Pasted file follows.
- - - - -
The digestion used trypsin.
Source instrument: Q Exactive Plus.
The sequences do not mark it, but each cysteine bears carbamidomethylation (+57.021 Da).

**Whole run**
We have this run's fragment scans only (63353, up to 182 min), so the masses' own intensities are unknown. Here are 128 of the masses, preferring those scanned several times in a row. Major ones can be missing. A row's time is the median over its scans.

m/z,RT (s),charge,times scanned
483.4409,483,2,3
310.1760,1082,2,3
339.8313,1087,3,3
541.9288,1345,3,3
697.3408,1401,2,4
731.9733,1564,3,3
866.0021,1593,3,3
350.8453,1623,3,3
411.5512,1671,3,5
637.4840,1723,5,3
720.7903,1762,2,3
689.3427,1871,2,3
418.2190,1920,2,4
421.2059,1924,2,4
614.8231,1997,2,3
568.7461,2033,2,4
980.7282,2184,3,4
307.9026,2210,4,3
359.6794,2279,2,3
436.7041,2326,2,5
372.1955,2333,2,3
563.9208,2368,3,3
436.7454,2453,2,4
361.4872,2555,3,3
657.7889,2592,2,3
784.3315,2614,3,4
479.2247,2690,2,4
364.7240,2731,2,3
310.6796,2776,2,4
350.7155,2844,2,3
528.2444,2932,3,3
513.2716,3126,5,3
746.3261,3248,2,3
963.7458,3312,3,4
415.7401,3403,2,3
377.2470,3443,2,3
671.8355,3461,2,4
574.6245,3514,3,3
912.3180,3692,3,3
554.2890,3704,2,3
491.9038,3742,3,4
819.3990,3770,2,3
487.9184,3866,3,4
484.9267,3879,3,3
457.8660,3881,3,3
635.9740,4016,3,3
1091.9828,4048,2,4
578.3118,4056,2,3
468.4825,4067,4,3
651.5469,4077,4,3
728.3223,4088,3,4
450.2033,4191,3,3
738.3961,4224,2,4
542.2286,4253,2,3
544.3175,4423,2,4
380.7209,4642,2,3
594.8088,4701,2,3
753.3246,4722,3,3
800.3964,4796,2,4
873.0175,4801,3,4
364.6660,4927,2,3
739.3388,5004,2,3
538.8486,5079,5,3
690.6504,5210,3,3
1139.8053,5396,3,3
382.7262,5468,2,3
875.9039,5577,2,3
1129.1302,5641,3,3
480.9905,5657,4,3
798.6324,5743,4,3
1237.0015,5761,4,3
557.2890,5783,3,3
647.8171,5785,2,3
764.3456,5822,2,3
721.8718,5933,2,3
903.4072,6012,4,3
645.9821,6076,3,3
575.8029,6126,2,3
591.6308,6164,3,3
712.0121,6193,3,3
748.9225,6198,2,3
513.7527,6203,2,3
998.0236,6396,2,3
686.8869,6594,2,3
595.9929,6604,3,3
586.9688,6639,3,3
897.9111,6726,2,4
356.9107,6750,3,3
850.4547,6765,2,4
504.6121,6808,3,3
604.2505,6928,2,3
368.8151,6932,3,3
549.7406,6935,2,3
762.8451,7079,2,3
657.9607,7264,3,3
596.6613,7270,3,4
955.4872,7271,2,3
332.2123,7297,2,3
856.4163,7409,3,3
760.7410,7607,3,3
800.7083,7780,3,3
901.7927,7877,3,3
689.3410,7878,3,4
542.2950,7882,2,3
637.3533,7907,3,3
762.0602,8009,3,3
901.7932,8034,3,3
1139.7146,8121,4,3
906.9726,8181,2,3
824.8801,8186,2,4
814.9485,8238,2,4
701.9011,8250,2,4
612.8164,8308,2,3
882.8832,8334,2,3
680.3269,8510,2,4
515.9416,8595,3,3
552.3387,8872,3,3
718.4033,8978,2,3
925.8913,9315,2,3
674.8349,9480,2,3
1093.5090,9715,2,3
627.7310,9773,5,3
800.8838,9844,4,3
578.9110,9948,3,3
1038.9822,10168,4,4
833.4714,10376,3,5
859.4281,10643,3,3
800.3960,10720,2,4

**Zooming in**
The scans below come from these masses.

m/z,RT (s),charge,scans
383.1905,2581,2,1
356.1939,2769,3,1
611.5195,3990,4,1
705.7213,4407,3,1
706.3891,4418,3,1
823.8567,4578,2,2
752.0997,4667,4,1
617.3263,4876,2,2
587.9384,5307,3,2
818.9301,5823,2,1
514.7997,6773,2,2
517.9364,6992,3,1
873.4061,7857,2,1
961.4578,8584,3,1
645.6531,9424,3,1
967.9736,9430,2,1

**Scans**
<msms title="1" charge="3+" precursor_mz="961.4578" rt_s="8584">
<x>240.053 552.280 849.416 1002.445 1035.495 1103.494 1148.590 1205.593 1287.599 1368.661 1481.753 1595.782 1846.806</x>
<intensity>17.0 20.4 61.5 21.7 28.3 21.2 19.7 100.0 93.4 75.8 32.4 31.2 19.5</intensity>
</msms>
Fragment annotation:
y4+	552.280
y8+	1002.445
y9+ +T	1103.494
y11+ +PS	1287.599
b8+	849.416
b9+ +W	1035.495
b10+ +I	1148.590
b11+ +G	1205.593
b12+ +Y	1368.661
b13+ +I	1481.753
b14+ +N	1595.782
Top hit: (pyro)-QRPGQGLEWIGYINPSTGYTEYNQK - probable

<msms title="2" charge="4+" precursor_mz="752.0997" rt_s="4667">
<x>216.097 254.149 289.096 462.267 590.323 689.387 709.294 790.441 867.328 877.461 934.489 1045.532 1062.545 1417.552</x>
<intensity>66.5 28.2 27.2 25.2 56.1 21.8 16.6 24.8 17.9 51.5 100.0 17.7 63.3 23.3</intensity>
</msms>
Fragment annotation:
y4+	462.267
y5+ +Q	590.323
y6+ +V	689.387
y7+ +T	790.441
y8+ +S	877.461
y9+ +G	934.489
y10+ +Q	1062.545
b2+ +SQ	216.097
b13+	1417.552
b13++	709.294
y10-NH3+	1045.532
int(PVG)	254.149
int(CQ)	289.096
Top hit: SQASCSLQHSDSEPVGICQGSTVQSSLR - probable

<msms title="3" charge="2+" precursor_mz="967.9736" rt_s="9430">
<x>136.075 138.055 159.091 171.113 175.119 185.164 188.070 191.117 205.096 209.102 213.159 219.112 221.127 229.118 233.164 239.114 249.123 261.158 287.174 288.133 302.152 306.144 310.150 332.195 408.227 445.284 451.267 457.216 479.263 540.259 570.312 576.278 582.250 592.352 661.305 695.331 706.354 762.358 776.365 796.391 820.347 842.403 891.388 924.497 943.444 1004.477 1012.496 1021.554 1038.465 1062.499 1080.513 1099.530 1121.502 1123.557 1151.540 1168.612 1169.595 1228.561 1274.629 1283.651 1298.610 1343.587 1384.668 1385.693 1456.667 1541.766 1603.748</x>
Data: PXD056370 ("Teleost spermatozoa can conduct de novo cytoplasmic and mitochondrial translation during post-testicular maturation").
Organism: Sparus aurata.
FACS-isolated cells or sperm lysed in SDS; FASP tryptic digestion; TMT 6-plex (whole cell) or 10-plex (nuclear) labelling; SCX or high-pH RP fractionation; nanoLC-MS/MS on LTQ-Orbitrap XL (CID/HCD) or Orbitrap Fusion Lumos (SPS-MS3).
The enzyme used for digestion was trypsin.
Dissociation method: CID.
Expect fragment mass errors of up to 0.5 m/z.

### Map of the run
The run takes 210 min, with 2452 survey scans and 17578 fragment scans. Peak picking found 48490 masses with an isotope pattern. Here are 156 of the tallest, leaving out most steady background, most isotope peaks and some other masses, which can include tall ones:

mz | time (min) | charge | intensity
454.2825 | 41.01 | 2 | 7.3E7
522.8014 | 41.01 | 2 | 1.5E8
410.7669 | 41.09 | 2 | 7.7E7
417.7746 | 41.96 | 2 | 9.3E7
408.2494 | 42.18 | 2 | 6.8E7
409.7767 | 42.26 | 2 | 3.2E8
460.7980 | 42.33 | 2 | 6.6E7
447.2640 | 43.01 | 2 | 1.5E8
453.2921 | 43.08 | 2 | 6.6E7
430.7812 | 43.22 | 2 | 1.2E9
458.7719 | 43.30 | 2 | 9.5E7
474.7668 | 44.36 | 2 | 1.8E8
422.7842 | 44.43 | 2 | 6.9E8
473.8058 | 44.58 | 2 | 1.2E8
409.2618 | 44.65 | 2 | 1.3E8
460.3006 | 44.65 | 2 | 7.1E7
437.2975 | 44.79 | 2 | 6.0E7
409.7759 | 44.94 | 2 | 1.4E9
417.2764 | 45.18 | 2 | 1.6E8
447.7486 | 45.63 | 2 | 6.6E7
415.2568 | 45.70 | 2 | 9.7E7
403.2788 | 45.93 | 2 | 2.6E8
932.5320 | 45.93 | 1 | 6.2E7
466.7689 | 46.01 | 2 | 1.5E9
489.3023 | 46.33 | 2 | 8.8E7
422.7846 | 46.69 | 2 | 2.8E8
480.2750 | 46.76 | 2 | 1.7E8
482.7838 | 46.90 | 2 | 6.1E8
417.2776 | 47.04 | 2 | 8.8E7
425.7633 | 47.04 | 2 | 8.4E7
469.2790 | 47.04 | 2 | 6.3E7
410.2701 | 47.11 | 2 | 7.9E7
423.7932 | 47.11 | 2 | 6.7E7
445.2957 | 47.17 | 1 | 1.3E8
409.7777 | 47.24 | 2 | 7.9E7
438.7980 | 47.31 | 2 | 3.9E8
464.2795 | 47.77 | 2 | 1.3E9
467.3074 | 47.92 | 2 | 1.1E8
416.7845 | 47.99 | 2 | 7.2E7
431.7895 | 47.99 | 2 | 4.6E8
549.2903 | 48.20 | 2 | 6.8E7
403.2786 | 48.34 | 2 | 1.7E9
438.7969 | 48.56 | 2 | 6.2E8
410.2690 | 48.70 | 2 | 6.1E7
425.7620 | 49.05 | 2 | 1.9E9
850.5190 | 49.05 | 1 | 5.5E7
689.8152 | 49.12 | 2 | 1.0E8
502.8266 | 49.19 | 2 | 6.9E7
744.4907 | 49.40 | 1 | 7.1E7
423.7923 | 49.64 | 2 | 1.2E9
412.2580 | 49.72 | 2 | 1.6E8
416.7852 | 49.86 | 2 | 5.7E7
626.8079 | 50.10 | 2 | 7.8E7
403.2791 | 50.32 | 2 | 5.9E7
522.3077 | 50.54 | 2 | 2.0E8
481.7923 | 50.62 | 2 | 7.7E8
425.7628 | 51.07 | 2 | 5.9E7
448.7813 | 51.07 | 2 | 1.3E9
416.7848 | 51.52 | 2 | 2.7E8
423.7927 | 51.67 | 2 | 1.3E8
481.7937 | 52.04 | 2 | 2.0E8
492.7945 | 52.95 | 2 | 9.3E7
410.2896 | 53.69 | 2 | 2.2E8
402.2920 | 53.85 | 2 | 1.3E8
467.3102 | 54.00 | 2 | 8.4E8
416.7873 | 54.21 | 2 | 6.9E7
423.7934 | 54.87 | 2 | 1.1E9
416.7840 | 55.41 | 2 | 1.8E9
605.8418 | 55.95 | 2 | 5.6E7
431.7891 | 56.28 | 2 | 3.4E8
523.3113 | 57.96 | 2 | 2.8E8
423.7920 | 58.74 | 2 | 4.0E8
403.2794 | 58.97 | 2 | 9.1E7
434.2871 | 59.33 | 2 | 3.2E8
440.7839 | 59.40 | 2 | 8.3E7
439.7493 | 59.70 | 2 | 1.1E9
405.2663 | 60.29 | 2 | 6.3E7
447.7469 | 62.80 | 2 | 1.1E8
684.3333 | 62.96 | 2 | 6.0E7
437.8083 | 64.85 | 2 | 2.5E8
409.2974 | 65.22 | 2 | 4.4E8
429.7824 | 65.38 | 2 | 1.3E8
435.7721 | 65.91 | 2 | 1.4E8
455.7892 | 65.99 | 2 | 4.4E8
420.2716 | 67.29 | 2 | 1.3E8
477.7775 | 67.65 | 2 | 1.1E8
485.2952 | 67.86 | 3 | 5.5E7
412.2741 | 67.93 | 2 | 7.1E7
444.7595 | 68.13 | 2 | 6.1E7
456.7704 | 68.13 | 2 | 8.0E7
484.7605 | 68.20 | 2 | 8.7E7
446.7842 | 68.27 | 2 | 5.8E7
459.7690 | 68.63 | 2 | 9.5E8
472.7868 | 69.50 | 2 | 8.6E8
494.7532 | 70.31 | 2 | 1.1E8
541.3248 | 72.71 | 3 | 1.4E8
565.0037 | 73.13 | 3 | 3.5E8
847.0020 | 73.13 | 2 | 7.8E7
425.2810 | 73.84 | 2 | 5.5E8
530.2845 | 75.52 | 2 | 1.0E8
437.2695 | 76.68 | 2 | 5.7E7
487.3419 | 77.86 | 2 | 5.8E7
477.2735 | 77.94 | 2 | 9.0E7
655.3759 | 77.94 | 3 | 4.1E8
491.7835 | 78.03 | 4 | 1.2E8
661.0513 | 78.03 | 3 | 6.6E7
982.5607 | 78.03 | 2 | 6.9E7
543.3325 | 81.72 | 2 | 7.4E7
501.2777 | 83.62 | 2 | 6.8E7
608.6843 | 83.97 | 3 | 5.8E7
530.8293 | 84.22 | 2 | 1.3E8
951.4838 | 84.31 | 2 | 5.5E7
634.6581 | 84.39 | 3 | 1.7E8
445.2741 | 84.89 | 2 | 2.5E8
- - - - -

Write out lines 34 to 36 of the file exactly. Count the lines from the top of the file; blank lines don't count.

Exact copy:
364.7240,2731,2,3
310.6796,2776,2,4
350.7155,2844,2,3